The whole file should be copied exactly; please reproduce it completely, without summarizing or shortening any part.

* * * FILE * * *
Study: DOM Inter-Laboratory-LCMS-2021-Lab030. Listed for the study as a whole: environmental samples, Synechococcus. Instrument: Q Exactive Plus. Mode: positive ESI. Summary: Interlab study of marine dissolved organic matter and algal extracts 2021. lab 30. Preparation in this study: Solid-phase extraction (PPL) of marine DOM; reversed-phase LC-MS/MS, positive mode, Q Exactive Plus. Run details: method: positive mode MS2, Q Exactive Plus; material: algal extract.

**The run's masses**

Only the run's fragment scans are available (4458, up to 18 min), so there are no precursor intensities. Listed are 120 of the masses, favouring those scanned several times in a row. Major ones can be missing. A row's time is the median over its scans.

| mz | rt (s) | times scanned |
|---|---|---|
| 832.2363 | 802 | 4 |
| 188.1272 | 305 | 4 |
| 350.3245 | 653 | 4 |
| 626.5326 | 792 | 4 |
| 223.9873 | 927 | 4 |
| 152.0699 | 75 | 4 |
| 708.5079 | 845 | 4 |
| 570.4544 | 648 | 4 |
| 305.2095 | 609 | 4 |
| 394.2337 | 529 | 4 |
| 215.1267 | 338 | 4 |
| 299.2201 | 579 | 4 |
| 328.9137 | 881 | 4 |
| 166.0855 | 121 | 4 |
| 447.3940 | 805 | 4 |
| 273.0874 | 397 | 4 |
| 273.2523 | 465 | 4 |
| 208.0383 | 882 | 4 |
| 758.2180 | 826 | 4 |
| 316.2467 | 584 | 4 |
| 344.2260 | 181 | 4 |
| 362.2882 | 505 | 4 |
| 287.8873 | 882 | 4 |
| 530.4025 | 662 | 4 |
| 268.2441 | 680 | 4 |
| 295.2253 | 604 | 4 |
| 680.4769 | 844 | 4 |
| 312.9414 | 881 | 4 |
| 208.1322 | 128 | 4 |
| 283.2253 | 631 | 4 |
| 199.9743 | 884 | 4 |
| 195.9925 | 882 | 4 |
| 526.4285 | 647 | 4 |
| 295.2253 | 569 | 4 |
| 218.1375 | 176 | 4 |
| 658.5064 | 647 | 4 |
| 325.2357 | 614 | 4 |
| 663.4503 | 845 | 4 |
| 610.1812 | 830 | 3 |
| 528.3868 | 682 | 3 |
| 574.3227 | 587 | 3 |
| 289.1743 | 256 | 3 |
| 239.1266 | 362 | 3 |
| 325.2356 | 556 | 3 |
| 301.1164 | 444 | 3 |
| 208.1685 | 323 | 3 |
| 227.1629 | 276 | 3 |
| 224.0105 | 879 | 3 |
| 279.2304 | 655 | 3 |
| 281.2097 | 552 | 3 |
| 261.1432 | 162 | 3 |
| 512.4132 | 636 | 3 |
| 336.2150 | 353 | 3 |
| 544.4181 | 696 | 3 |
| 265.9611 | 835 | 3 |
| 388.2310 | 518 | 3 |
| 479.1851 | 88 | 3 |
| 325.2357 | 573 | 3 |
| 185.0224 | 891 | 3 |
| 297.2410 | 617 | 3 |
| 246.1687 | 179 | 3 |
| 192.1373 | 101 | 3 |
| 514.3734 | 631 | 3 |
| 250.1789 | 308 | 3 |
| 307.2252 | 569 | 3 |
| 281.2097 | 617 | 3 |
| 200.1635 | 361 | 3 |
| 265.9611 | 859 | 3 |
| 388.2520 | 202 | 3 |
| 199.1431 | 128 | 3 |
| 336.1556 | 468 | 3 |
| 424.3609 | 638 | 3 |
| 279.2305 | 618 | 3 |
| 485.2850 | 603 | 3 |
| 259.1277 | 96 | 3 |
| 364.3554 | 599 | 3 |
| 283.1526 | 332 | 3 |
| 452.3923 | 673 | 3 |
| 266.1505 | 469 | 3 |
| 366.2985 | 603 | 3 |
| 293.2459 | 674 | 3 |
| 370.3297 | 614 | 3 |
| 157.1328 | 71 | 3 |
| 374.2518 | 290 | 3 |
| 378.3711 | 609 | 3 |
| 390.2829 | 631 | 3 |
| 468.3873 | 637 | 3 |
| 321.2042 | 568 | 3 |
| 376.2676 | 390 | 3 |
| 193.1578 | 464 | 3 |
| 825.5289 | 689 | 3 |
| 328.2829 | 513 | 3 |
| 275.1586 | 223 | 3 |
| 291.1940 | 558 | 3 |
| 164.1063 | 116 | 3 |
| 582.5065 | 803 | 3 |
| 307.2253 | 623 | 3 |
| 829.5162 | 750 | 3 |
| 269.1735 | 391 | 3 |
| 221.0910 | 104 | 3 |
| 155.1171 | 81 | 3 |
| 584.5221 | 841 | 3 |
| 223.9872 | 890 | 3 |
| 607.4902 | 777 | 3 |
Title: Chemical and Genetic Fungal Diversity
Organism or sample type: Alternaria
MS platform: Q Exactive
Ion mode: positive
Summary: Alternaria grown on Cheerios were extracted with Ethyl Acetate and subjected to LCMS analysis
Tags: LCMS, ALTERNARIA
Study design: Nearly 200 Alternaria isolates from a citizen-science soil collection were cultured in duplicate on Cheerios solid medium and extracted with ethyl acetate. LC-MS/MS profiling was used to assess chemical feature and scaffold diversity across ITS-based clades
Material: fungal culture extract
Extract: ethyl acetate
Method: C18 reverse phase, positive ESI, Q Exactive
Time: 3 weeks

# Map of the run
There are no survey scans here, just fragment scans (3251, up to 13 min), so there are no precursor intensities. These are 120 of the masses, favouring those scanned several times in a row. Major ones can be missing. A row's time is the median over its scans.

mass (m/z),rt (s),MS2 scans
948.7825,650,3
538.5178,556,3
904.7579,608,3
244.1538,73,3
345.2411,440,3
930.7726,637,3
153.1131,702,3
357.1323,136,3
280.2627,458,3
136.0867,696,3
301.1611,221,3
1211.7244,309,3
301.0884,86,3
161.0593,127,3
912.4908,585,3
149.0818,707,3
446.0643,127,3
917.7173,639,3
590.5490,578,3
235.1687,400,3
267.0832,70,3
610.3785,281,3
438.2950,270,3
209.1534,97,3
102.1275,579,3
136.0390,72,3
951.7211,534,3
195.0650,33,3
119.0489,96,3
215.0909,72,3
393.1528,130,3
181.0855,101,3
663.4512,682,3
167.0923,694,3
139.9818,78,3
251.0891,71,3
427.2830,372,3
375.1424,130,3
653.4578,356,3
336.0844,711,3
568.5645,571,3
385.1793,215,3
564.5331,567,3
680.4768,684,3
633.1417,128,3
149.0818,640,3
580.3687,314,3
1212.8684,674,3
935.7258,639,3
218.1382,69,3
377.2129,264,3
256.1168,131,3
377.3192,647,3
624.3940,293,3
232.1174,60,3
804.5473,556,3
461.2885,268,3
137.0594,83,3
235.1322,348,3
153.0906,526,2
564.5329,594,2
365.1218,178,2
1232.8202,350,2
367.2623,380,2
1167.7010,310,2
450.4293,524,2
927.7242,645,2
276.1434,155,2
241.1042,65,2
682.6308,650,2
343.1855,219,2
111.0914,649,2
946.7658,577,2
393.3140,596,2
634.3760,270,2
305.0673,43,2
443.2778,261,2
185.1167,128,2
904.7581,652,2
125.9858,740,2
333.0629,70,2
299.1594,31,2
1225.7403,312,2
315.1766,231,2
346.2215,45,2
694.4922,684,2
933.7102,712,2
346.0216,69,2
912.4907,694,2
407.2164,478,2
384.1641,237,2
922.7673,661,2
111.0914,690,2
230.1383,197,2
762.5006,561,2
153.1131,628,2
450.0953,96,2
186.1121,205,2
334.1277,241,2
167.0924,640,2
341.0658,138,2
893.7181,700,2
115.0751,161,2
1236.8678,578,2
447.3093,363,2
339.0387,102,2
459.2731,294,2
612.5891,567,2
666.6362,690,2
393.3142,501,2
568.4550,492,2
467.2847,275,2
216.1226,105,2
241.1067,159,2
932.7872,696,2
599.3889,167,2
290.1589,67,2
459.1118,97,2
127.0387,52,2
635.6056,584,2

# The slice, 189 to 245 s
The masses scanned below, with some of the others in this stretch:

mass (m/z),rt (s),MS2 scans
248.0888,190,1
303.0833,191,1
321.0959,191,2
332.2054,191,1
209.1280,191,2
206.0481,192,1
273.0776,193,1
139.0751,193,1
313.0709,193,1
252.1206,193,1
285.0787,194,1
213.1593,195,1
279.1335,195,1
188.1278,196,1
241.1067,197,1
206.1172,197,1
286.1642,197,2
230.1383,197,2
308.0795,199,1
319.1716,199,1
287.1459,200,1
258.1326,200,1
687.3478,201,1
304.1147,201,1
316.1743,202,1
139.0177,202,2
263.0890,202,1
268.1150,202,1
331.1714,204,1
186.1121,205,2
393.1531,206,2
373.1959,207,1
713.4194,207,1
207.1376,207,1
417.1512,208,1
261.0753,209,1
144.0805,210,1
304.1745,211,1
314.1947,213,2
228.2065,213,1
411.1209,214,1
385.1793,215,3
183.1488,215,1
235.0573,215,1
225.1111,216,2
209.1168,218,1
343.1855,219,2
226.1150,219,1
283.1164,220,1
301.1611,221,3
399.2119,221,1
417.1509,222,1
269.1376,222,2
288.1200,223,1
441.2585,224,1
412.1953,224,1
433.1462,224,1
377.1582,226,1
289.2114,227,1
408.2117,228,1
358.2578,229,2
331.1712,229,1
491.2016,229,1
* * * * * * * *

Study: DOM Inter-Laboratory-LCMS-2021-Lab030. Listed for the study as a whole: environmental samples, Synechococcus. Instrument: Q Exactive Plus. Mode: positive ESI. Summary: Interlab study of marine dissolved organic matter and algal extracts 2021. lab 30. Preparation in this study: Solid-phase extraction (PPL) of marine DOM; reversed-phase LC-MS/MS, positive mode, Q Exactive Plus. Run details: method: positive mode MS2, Q Exactive Plus; material: algal extract.

**The run's masses**

Only the run's fragment scans are available (4458, up to 18 min), so there are no precursor intensities. Listed are 120 of the masses, favouring those scanned several times in a row. Major ones can be missing. A row's time is the median over its scans.

| mz | rt (s) | times scanned |
|---|---|---|
| 832.2363 | 802 | 4 |
| 188.1272 | 305 | 4 |
| 350.3245 | 653 | 4 |
| 626.5326 | 792 | 4 |
| 223.9873 | 927 | 4 |
| 152.0699 | 75 | 4 |
| 708.5079 | 845 | 4 |
| 570.4544 | 648 | 4 |
| 305.2095 | 609 | 4 |
| 394.2337 | 529 | 4 |
| 215.1267 | 338 | 4 |
| 299.2201 | 579 | 4 |
| 328.9137 | 881 | 4 |
| 166.0855 | 121 | 4 |
| 447.3940 | 805 | 4 |
| 273.0874 | 397 | 4 |
| 273.2523 | 465 | 4 |
| 208.0383 | 882 | 4 |
| 758.2180 | 826 | 4 |
| 316.2467 | 584 | 4 |
| 344.2260 | 181 | 4 |
| 362.2882 | 505 | 4 |
| 287.8873 | 882 | 4 |
| 530.4025 | 662 | 4 |
| 268.2441 | 680 | 4 |
| 295.2253 | 604 | 4 |
| 680.4769 | 844 | 4 |
| 312.9414 | 881 | 4 |
| 208.1322 | 128 | 4 |
| 283.2253 | 631 | 4 |
| 199.9743 | 884 | 4 |
| 195.9925 | 882 | 4 |
| 526.4285 | 647 | 4 |
| 295.2253 | 569 | 4 |
| 218.1375 | 176 | 4 |
| 658.5064 | 647 | 4 |
| 325.2357 | 614 | 4 |
| 663.4503 | 845 | 4 |
| 610.1812 | 830 | 3 |
| 528.3868 | 682 | 3 |
| 574.3227 | 587 | 3 |
| 289.1743 | 256 | 3 |
| 239.1266 | 362 | 3 |
| 325.2356 | 556 | 3 |
| 301.1164 | 444 | 3 |
| 208.1685 | 323 | 3 |
| 227.1629 | 276 | 3 |
| 224.0105 | 879 | 3 |
| 279.2304 | 655 | 3 |
| 281.2097 | 552 | 3 |
| 261.1432 | 162 | 3 |
| 512.4132 | 636 | 3 |
| 336.2150 | 353 | 3 |
| 544.4181 | 696 | 3 |
| 265.9611 | 835 | 3 |
| 388.2310 | 518 | 3 |
| 479.1851 | 88 | 3 |
| 325.2357 | 573 | 3 |
| 185.0224 | 891 | 3 |
| 297.2410 | 617 | 3 |
| 246.1687 | 179 | 3 |
| 192.1373 | 101 | 3 |
| 514.3734 | 631 | 3 |
| 250.1789 | 308 | 3 |
| 307.2252 | 569 | 3 |
| 281.2097 | 617 | 3 |
| 200.1635 | 361 | 3 |
| 265.9611 | 859 | 3 |
| 388.2520 | 202 | 3 |
| 199.1431 | 128 | 3 |
| 336.1556 | 468 | 3 |
| 424.3609 | 638 | 3 |
| 279.2305 | 618 | 3 |
| 485.2850 | 603 | 3 |
| 259.1277 | 96 | 3 |
| 364.3554 | 599 | 3 |
| 283.1526 | 332 | 3 |
| 452.3923 | 673 | 3 |
| 266.1505 | 469 | 3 |
| 366.2985 | 603 | 3 |
| 293.2459 | 674 | 3 |
| 370.3297 | 614 | 3 |
| 157.1328 | 71 | 3 |
| 374.2518 | 290 | 3 |
| 378.3711 | 609 | 3 |
| 390.2829 | 631 | 3 |
| 468.3873 | 637 | 3 |
| 321.2042 | 568 | 3 |
| 376.2676 | 390 | 3 |
| 193.1578 | 464 | 3 |
| 825.5289 | 689 | 3 |
| 328.2829 | 513 | 3 |
| 275.1586 | 223 | 3 |
| 291.1940 | 558 | 3 |
| 164.1063 | 116 | 3 |
| 582.5065 | 803 | 3 |
| 307.2253 | 623 | 3 |
| 829.5162 | 750 | 3 |
| 269.1735 | 391 | 3 |
| 221.0910 | 104 | 3 |
| 155.1171 | 81 | 3 |
| 584.5221 | 841 | 3 |
| 223.9872 | 890 | 3 |
| 607.4902 | 777 | 3 |
Title: Chemical and Genetic Fungal Diversity
Organism or sample type: Alternaria
MS platform: Q Exactive
Ion mode: positive
Summary: Alternaria grown on Cheerios were extracted with Ethyl Acetate and subjected to LCMS analysis
Tags: LCMS, ALTERNARIA
Study design: Nearly 200 Alternaria isolates from a citizen-science soil collection were cultured in duplicate on Cheerios solid medium and extracted with ethyl acetate. LC-MS/MS profiling was used to assess chemical feature and scaffold diversity across ITS-based clades
Material: fungal culture extract
Extract: ethyl acetate
Method: C18 reverse phase, positive ESI, Q Exactive
Time: 3 weeks

# Map of the run
There are no survey scans here, just fragment scans (3251, up to 13 min), so there are no precursor intensities. These are 120 of the masses, favouring those scanned several times in a row. Major ones can be missing. A row's time is the median over its scans.

mass (m/z),rt (s),MS2 scans
948.7825,650,3
538.5178,556,3
904.7579,608,3
244.1538,73,3
345.2411,440,3
930.7726,637,3
153.1131,702,3
357.1323,136,3
280.2627,458,3
136.0867,696,3
301.1611,221,3
1211.7244,309,3
301.0884,86,3
161.0593,127,3
912.4908,585,3
149.0818,707,3
446.0643,127,3
917.7173,639,3
590.5490,578,3
235.1687,400,3
267.0832,70,3
610.3785,281,3
438.2950,270,3
209.1534,97,3
102.1275,579,3
136.0390,72,3
951.7211,534,3
195.0650,33,3
119.0489,96,3
215.0909,72,3
393.1528,130,3
181.0855,101,3
663.4512,682,3
167.0923,694,3
139.9818,78,3
251.0891,71,3
427.2830,372,3
375.1424,130,3
653.4578,356,3
336.0844,711,3
568.5645,571,3
385.1793,215,3
564.5331,567,3
680.4768,684,3
633.1417,128,3
149.0818,640,3
580.3687,314,3
1212.8684,674,3
935.7258,639,3
218.1382,69,3
377.2129,264,3
256.1168,131,3
377.3192,647,3
624.3940,293,3
232.1174,60,3
804.5473,556,3
461.2885,268,3
137.0594,83,3
235.1322,348,3
153.0906,526,2
564.5329,594,2
365.1218,178,2
1232.8202,350,2
367.2623,380,2
1167.7010,310,2
450.4293,524,2
927.7242,645,2
276.1434,155,2
241.1042,65,2
682.6308,650,2
343.1855,219,2
111.0914,649,2
946.7658,577,2
393.3140,596,2
634.3760,270,2
305.0673,43,2
443.2778,261,2
185.1167,128,2
904.7581,652,2
125.9858,740,2
333.0629,70,2
299.1594,31,2
1225.7403,312,2
315.1766,231,2
346.2215,45,2
694.4922,684,2
933.7102,712,2
346.0216,69,2
912.4907,694,2
407.2164,478,2
384.1641,237,2
922.7673,661,2
111.0914,690,2
230.1383,197,2
762.5006,561,2
153.1131,628,2
450.0953,96,2
186.1121,205,2
334.1277,241,2
167.0924,640,2
341.0658,138,2
893.7181,700,2
115.0751,161,2
1236.8678,578,2
447.3093,363,2
339.0387,102,2
459.2731,294,2
612.5891,567,2
666.6362,690,2
393.3142,501,2
568.4550,492,2
467.2847,275,2
216.1226,105,2
241.1067,159,2
932.7872,696,2
599.3889,167,2
290.1589,67,2
459.1118,97,2
127.0387,52,2
635.6056,584,2

# The slice, 189 to 245 s
The masses scanned below, with some of the others in this stretch:

mass (m/z),rt (s),MS2 scans
248.0888,190,1
303.0833,191,1
321.0959,191,2
332.2054,191,1
209.1280,191,2
206.0481,192,1
273.0776,193,1
139.0751,193,1
313.0709,193,1
252.1206,193,1
285.0787,194,1
213.1593,195,1
279.1335,195,1
188.1278,196,1
241.1067,197,1
206.1172,197,1
286.1642,197,2
230.1383,197,2
308.0795,199,1
319.1716,199,1
287.1459,200,1
258.1326,200,1
687.3478,201,1
304.1147,201,1
316.1743,202,1
139.0177,202,2
263.0890,202,1
268.1150,202,1
331.1714,204,1
186.1121,205,2
393.1531,206,2
373.1959,207,1
713.4194,207,1
207.1376,207,1
417.1512,208,1
261.0753,209,1
144.0805,210,1
304.1745,211,1
314.1947,213,2
228.2065,213,1
411.1209,214,1
385.1793,215,3
183.1488,215,1
235.0573,215,1
225.1111,216,2
209.1168,218,1
343.1855,219,2
226.1150,219,1
283.1164,220,1
301.1611,221,3
399.2119,221,1
417.1509,222,1
269.1376,222,2
288.1200,223,1
441.2585,224,1
412.1953,224,1
433.1462,224,1
377.1582,226,1
289.2114,227,1
408.2117,228,1
358.2578,229,2
331.1712,229,1
491.2016,229,1